Syncretic culture at its exotic best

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WhatsApp ImageA quaint coastal town, Bhatkal is 200 km south from Goa, in the Uttara Kannada district of Karnataka. Bhatkal’s brush with infamy started in 1993 as riots engulfed the city. Later when the brothers Riyaz and Yasin Bhatkal were accused of belonging to the Indian Mujahideen, the entire town was stamped with the tag of being a breeding ground for terrorism. Recently ,Yasin was convicted for the 2013 Hyderbad blasts; Riyaz is still absconding.

Over the years, this image has eclipsed the rich cultural heritage of the Muslim majority town. Bhatkal’s culture is heavily influenced by its history. Muslims are known as ‘Nawayath’, a word that means ‘newcomer’ in Persian. The Nawayaths were predominantly an Arabic business community that migrated from the Gulf several centuries ago. Arriving in India from Yemen, Iraq, Iran and other Middle East countries, the Nawayaths made Bhatkal their main centre. Bhatkal’s Jain rulers welcomed them, giving a chance for inter-caste marriages between the communities.

Today, you can find Nawayaths settled in different parts of Karnataka, Maharashtra, Tamil Nadu and Madhya Pradesh. However, Bhatkal’s image as ‘mini-Dubai’ is because of its strong diaspora presence in Saudi Arabia and Gulf countries. Locals say almost every household in Bhatkal has at least one member residing in the Gulf!

IMG_3809The culture of Nawayaths is a beautiful amalgamation of Jain and Islamic traditions. Their language, Nawayathi , is a mix of eight other languages — Urdu, Persian, Arabic , Marathi, Konkani, Kannada. “Our traditions are a mix of both the cultures,” says Rizwan Gangavali. “Here you will find some Nawayathi women wearing mangalsutras (necklaces worn only after marriage) along with burqas. During weddings, some prefer to dress up in saris. This interesting mix just shows the unique cultural blend of Bhatkal.”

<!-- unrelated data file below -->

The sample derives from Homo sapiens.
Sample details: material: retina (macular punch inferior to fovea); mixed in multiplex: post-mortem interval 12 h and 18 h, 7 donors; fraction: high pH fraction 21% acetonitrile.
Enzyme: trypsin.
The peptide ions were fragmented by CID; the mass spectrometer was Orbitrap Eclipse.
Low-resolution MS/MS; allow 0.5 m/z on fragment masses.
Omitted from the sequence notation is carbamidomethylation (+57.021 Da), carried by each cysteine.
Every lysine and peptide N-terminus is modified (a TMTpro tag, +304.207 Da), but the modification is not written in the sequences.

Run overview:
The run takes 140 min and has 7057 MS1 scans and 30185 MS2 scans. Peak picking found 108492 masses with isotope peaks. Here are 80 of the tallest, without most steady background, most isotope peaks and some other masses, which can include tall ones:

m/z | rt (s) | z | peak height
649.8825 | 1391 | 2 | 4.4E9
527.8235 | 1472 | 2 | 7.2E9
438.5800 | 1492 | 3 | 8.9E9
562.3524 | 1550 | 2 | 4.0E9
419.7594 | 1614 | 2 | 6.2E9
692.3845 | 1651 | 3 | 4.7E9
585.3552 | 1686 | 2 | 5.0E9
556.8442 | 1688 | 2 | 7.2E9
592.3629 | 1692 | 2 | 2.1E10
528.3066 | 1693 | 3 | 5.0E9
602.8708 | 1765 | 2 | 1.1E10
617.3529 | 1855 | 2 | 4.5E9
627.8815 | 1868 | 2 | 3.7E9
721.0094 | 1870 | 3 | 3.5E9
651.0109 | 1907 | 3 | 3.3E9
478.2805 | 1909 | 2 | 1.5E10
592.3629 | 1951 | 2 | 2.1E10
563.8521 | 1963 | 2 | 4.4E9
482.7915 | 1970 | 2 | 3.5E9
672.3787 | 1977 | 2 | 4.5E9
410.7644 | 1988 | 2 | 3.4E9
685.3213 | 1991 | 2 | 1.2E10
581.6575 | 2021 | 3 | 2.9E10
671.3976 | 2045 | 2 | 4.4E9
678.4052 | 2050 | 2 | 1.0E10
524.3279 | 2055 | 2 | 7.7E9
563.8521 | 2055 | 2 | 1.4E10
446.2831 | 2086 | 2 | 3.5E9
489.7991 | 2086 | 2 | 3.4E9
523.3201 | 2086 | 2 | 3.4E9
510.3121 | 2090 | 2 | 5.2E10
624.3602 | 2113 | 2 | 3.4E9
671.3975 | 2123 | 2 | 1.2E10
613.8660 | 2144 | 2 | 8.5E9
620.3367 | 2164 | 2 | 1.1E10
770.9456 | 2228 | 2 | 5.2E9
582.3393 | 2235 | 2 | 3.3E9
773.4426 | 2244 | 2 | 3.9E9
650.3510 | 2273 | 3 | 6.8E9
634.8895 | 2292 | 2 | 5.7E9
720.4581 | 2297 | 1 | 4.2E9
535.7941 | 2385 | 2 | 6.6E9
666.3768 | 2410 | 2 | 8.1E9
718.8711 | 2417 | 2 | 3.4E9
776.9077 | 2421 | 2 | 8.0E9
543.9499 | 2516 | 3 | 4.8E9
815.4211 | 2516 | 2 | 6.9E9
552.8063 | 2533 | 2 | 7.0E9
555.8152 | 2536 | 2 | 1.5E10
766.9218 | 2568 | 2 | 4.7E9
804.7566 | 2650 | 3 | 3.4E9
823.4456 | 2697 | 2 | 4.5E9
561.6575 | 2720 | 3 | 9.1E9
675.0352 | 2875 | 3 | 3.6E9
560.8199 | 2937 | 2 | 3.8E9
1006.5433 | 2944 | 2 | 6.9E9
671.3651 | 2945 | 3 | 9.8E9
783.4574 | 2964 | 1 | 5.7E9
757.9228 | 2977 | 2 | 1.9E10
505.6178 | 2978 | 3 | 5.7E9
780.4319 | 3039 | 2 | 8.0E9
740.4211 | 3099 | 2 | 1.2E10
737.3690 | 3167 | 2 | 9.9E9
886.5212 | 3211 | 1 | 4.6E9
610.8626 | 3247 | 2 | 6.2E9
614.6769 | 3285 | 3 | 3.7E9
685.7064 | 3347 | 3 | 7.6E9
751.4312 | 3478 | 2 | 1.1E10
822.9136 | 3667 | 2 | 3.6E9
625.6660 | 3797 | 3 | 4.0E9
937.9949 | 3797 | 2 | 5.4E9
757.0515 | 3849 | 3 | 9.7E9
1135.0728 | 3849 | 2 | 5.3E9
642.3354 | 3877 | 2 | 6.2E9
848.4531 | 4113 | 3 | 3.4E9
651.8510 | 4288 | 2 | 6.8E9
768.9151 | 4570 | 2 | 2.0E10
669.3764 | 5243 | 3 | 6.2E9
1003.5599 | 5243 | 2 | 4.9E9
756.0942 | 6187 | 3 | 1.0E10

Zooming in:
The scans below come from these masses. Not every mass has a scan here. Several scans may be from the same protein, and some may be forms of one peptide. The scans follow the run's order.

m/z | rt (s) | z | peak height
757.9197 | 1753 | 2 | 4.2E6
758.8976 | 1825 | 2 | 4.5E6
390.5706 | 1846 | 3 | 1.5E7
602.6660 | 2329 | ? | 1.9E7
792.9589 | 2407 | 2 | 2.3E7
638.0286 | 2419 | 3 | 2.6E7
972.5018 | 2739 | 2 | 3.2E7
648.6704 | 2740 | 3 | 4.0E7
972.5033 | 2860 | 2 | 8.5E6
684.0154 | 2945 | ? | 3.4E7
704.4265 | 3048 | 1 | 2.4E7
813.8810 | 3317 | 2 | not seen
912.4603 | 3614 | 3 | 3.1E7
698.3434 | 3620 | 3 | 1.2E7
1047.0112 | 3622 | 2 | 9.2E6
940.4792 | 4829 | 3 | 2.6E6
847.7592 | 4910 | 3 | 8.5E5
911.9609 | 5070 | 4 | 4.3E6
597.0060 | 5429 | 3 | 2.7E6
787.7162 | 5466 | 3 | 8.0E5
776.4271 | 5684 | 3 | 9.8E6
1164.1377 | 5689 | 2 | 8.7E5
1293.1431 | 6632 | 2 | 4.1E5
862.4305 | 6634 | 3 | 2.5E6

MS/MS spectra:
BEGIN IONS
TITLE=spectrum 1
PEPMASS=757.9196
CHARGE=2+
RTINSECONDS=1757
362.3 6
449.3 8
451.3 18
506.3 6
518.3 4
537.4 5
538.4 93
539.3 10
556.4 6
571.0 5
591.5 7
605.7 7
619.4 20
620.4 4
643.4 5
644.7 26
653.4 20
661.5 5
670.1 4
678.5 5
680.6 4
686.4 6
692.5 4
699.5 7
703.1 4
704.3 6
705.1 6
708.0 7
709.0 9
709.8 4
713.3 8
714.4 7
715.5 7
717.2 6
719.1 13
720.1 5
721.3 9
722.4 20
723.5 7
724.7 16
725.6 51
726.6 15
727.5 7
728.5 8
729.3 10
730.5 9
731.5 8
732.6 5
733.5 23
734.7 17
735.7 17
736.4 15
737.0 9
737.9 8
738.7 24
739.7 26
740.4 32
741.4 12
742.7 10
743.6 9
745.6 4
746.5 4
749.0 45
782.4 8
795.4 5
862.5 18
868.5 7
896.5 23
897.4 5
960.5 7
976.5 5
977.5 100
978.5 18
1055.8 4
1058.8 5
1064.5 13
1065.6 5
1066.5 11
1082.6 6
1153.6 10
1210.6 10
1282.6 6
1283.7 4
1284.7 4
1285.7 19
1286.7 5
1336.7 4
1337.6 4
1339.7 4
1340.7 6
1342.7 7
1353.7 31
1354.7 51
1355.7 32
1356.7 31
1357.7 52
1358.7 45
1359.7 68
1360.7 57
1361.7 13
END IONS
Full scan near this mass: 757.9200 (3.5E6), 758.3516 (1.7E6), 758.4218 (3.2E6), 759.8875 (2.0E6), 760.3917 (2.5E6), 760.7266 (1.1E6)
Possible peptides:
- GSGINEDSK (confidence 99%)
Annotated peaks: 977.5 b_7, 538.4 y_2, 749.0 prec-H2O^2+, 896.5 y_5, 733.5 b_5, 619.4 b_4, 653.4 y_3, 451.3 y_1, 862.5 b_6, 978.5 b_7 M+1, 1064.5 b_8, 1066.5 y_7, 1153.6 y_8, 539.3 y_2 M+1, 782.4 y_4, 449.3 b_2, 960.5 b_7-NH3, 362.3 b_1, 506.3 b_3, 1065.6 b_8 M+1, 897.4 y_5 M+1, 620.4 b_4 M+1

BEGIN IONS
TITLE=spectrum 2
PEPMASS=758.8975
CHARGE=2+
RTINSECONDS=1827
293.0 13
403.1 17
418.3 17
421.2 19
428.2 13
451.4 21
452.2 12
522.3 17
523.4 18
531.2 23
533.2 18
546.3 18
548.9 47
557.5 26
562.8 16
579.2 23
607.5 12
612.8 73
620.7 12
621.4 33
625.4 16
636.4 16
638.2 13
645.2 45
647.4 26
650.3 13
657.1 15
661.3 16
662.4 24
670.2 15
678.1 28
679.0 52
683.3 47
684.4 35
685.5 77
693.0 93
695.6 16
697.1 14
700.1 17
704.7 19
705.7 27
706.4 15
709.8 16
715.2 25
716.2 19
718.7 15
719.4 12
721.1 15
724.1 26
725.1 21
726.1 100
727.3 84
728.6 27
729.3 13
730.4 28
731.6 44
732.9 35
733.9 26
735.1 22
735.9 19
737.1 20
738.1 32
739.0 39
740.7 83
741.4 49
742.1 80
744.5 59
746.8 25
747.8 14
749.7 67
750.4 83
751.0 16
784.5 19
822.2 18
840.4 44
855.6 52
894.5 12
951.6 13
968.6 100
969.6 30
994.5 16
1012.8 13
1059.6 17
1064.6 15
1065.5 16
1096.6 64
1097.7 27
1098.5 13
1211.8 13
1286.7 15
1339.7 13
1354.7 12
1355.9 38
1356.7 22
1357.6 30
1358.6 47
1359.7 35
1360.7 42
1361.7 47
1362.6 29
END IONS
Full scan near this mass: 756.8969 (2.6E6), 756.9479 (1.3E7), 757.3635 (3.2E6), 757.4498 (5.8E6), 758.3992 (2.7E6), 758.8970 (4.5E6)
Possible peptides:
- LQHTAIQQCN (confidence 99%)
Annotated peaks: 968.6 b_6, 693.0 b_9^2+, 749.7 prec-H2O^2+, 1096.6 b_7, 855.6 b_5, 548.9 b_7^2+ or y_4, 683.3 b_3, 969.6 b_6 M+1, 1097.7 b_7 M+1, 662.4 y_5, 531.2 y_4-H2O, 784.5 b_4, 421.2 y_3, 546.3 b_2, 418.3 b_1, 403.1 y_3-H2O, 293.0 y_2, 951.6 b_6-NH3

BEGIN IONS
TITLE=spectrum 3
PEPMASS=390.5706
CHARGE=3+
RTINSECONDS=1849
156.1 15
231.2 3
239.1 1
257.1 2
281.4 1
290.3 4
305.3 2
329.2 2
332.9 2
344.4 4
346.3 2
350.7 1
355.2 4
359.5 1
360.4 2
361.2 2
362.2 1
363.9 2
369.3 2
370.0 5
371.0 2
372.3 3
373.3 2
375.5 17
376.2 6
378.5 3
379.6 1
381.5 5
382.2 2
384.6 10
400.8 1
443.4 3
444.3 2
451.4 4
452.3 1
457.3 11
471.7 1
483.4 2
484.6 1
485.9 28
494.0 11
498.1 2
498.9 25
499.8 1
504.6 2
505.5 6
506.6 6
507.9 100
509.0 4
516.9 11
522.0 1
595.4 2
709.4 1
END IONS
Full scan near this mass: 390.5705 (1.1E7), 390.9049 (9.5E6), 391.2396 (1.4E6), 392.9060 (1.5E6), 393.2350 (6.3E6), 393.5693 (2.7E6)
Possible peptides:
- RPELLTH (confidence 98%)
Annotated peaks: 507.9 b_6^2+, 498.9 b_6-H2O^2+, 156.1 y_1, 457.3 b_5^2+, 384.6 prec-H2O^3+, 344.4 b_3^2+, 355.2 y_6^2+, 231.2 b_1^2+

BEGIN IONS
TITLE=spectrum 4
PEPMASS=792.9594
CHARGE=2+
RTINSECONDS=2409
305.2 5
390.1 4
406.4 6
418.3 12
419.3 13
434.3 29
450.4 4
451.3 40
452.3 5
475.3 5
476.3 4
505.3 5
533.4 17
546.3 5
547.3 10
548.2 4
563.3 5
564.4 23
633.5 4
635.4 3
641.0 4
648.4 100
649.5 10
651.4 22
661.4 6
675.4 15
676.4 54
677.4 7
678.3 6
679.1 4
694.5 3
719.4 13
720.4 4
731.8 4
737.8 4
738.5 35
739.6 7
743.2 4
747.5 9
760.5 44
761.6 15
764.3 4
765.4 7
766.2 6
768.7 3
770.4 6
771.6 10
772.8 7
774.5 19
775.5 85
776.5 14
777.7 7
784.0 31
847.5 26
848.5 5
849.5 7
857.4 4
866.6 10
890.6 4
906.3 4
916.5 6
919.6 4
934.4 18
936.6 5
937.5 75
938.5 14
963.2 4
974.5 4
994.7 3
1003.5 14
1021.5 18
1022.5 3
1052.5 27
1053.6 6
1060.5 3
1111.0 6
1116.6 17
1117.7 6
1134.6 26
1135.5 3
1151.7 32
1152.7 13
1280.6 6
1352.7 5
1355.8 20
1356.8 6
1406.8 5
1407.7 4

Bhatkal’s dual cultures can also be seen in its architecture. Housing a total of 10 ASI certified monuments, Bhatkal’s Jain temples shine alongside its numerous mosques. Built in the 16th century, these Jain temples have intricately carved relics. The famous Haduvalli Jain temples have 24 statues of Tirthankaras with detailed inscriptions.

Similarly, Bhatkal’s mosques showcase its Islamic heritage wonderfully. Jamia Masjid, Khalifa Masjid, Noor Masjid and Sultan Masjid are all more than a hundred years ago. Apart from these, Bhatkal has several small mosques — each with a history of its own.

Bhatkal needs a revamp in its identity , a chance to be discovered beyond its association with communal tensions

Beautiful beaches and a busy port add to Bhatkal’s splendour; yet locals do not wish to develop it as a tourist destination. “Our town is beautiful. It has been associated with all the wrong things till now, but we know it is beautiful. We want the image of this place to change but if tourists come in, it will also affect our culture and values,” says a member of Majlise-Islah Wa Tanzeem, a local organization. He adds that the reluctance is alsobecause of the misrepresentation of the town’s identity by media.

Despite its cultural treasure, Bhatkal’s charm stays hidden from rest of the world. Bhatkal’s identity desperately needs a shift in perspective, a chance to be rediscovered.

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